I don’t believe in money. Sure, I hate to be late paying my bills, but I’m not for big money. Programming get you a decent life – but I think Bill is a hell of a marketing guy (or manager, don’t know the difference  ) – not a programmer. So I’m just a programmer, not a software tycoon. Probably I don’t love money enough.
So why I am still working here?
I really like what I do. I’m a junky for writing software. Maybe I just like making things and this is the only one thing I am capable of. I just love seeing something done by me and my team.
And fear. Did I mention fear? I’m afraid that, if I’ll leave this place, I’ll have to write somebody else’s software. In a way I don’t like. I just hate dancing on music that doesn’t make me move. Don’t get me wrong, I’m not a good composer, but I’m afraid of real bad music.
So Mr Employer .. If you want me ... Hm .. Just make me proud of what we would do together.

Dan Bunea said...

First I must thank you for your reply.

Software - a tool

Then I must say that you added a very good observation: software is a tool, and if it good, people that use it do not notice it. Does the carpenter notice what a good job the hammer does? I would say yes, only in two situations:
- when is no longer there. If the carpenter or user suddenly cannot use the software anymore and realises that he is addicted to using it then, he will notice
- by comparison - the new software is much better than the old one, than the one my sister uses etc...

These only apply to good software, because if the tool is bad everyone will notice it.

On this aspect I would conclude that software must be build as a tool for the client to help him achieve his goal.

Working environement

If they do not notice you, you must be doing a good job and allow the non programmers (in your case the client) to do their job using your software. This must make you feel good and probably motivated. This might also, be improving your grade for "working environement", just like the possibility to choose your own technologies and be your own chief.


As I mentioned in my blog entry, money is not even one out of three, reasons a job is good. I called one factor material benefits, because you might have other material benefits as well (car, phone, laptop, house etc - not in IT, especially car:)). I think money are in a bussiness, when it comes to the relationship with the employees like an antibiotic. It can cure infections fast and clean. If te employee has any problem (infection), a raise can very fast get him back on track. However, just like antibiotics, overusing this has the same effect. The employee becomes imune. I read a study that the no one cause in one man (with higher education) leaving a job , is the working environement, followed by money.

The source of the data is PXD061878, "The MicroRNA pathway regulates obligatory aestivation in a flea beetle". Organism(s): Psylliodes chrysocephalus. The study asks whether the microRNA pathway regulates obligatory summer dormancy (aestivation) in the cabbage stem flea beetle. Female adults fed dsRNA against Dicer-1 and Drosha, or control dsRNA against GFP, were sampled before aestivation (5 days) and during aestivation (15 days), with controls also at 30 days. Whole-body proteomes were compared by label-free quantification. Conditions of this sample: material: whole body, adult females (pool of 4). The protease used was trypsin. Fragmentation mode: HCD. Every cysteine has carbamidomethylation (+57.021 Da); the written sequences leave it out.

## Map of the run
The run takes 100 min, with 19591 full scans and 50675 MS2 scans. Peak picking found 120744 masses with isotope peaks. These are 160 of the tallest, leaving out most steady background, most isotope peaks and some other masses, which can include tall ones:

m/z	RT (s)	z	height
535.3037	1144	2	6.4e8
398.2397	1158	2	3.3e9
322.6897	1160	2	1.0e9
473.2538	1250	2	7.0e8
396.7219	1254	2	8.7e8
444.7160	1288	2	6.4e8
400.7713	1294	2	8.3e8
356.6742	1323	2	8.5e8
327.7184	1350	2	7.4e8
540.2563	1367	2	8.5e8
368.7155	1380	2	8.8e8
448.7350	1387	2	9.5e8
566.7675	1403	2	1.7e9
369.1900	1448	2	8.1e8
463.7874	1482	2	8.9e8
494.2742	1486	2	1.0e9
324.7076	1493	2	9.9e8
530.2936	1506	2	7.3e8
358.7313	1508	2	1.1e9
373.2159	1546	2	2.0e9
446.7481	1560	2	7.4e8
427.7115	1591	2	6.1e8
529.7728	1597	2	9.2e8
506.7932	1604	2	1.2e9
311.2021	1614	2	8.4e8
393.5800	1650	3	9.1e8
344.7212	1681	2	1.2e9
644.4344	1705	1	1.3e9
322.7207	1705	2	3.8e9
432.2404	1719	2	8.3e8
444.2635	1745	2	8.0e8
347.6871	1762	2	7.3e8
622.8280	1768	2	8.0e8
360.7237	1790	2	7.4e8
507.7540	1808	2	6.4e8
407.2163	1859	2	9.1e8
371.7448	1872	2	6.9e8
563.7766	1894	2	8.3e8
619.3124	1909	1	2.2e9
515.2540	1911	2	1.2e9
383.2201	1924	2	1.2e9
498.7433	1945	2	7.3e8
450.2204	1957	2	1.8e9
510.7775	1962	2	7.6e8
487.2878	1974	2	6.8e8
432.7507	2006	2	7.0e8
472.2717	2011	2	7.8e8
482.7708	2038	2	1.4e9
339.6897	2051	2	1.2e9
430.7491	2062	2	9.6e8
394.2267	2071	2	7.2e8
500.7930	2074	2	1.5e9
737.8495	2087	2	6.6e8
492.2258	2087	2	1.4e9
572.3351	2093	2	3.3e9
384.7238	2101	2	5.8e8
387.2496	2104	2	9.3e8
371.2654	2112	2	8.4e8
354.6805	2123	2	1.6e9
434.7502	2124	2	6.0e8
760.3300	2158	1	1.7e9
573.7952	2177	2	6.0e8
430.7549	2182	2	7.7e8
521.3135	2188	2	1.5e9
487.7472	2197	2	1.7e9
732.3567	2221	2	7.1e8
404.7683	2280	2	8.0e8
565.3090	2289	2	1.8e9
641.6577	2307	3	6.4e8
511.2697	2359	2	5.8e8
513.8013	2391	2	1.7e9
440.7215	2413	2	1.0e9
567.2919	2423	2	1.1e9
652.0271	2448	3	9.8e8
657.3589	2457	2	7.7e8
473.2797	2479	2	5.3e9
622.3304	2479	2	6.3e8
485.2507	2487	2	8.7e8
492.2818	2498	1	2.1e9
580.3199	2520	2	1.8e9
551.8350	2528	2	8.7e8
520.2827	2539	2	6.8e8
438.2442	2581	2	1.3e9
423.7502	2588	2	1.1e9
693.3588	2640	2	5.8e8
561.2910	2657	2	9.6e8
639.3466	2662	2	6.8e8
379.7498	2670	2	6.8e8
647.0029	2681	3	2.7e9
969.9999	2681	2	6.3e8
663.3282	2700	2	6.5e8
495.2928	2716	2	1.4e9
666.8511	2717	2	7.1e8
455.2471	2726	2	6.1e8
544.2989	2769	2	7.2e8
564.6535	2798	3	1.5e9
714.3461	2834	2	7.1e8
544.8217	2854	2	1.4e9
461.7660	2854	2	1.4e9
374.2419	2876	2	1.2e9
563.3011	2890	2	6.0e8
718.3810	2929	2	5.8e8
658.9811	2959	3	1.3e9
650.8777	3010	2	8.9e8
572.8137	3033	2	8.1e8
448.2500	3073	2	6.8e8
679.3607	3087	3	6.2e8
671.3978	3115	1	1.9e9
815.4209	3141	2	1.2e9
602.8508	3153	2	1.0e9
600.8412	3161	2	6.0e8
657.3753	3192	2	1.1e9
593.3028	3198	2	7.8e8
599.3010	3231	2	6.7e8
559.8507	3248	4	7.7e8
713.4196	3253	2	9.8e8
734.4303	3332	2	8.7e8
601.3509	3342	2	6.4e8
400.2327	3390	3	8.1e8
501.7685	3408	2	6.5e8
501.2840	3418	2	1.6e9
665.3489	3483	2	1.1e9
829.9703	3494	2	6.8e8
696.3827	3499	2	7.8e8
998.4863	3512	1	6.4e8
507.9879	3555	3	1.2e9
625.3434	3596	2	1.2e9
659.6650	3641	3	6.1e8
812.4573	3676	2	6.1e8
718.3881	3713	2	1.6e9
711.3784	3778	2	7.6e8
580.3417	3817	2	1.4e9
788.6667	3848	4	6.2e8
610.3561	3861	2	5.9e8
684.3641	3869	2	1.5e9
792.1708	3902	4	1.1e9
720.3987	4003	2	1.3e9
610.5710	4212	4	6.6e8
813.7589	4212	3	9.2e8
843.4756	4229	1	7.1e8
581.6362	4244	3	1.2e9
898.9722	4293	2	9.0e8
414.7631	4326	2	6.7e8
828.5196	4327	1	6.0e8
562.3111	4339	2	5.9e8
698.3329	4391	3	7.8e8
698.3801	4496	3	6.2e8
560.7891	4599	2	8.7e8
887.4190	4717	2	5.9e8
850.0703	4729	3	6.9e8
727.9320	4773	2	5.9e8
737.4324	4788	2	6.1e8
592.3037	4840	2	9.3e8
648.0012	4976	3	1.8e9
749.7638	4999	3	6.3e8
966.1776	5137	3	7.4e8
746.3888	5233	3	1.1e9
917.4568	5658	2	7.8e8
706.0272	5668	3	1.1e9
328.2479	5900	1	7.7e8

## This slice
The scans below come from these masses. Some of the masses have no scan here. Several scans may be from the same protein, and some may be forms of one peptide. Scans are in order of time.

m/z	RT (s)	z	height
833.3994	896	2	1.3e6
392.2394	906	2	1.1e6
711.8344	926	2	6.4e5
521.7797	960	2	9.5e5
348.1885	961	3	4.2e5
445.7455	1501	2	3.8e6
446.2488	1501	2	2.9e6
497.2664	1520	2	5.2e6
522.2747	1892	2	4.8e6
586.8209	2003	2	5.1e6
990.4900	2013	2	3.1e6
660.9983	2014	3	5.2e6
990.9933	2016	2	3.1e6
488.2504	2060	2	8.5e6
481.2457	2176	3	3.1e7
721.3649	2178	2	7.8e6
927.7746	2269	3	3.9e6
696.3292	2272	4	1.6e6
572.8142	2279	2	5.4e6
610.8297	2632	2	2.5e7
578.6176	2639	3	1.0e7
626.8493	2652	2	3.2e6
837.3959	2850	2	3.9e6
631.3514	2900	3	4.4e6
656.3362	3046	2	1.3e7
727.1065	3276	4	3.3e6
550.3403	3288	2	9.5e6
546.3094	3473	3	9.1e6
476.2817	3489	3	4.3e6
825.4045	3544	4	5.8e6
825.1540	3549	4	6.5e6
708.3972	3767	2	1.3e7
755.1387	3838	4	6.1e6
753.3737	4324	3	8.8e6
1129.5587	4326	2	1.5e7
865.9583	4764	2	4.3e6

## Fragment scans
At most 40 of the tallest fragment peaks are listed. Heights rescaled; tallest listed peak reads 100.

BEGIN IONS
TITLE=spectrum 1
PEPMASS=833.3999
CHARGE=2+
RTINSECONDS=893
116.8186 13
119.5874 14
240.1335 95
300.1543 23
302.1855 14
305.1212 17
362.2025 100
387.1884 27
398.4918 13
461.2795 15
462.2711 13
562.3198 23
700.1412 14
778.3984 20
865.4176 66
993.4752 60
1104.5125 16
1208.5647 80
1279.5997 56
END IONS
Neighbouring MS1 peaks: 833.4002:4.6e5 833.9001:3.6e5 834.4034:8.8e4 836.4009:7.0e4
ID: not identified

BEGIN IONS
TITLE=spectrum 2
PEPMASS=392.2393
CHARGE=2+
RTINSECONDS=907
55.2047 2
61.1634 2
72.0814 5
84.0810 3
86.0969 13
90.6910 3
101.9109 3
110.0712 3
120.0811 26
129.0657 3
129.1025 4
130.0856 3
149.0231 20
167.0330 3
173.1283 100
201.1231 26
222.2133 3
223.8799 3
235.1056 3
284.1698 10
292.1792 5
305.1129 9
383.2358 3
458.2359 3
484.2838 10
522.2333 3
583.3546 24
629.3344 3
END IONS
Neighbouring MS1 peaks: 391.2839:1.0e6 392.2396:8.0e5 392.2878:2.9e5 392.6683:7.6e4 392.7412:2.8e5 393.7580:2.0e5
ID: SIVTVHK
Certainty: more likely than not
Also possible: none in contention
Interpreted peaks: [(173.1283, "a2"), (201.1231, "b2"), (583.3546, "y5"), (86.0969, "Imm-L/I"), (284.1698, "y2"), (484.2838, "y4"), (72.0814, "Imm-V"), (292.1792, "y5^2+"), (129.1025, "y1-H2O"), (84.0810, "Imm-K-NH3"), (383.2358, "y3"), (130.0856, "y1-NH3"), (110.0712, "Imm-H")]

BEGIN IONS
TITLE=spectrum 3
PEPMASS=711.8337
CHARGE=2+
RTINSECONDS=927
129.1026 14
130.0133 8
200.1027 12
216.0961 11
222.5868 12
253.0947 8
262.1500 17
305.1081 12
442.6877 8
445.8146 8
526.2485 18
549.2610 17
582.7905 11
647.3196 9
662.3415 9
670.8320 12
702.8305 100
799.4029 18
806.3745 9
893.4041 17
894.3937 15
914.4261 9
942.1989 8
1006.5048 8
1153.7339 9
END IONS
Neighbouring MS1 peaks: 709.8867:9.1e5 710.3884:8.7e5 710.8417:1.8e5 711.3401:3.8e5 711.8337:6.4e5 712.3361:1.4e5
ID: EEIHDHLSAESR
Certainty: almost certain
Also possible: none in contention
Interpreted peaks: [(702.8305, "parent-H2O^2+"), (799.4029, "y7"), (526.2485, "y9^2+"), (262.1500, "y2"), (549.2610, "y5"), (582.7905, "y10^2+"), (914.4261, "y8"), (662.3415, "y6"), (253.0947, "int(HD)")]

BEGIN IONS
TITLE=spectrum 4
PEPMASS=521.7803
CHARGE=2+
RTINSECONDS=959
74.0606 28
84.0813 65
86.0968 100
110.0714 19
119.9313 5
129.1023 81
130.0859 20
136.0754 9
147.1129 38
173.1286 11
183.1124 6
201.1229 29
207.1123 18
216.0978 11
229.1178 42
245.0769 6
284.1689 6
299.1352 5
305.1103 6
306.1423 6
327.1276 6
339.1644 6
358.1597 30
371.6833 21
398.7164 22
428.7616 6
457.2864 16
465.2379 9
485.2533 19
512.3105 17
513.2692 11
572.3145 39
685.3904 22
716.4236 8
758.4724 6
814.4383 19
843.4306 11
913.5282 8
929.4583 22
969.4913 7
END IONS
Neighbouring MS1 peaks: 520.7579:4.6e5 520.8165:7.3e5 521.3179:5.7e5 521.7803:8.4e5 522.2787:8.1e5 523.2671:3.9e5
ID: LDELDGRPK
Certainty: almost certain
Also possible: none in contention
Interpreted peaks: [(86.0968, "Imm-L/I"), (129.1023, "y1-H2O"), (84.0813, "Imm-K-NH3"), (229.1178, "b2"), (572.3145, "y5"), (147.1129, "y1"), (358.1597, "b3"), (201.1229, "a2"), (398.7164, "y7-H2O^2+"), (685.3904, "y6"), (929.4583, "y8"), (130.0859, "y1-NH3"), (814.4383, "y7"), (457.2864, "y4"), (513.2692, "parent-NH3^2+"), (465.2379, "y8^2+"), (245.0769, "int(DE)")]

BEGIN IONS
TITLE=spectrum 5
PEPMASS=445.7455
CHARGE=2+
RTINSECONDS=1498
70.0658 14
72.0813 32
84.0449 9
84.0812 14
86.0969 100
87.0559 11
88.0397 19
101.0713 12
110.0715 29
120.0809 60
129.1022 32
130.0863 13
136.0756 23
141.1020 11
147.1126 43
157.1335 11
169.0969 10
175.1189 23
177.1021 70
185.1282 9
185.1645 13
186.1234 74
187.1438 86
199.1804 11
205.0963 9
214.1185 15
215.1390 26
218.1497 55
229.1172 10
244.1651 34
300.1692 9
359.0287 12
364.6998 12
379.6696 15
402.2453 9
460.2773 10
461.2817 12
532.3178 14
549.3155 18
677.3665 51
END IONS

Bill, in my opinion, he is the greatest bussiness man ever in history. The software is only the domain of bussiness he chose, but I am sure that he would have been very successful in other domains also. He's not a programmer, he's a visionary bussiness man, a great manager and marketing guy, who knew how to surround himself with the right people just like any great man in history did. The "knows it all " manager is not for 21st century.


Opportunities for career are not only in the company you're working at a certain time (the possibility to go up in the company), but working there you gain experience that will certainly be helpful in the future, and will most definately help you in your career. You gain experience in communicating, in working with hostile/non hostile clients, on managing a team, on being a disciplined citizen of a small community (or a colleague). This will all help in the future.

Bottom line

My conclusion is that, in your case, your job is good, because you managed to find the good in it. Examining all factors, I don't see any of them being really bad, but this is only from what I read from your response. It is not ideal, but improve where you can.

Thanks again for your reply, and sorry if my reply seems a little like a "father's advice" :)

Mircea said...

Hi Dan.

I agree with you regarding those 3 factors. I think it's hard for a manager to know the balance of those 3 factors for it's employees. Every employee is different than other. So he cannot apply the same balance to every employee. If the manager has discussions with honest employees, he can see the balance for every one. Honesty implies motivation, which implies a good relationship between members of the organization (management and employees). Also that kind of discussion must be taken on a regular basis, because the employee balance could change. A thing I observed during the army: some prefered to have a good meal (material benefits), others prefered to have ranks (career opportunities) and others prefered to be able to go home more often (working envinronment). But in the army there are no discussions of that kind.

Anyway being a manager in many ways is like being a priest, a shrink and a ruler.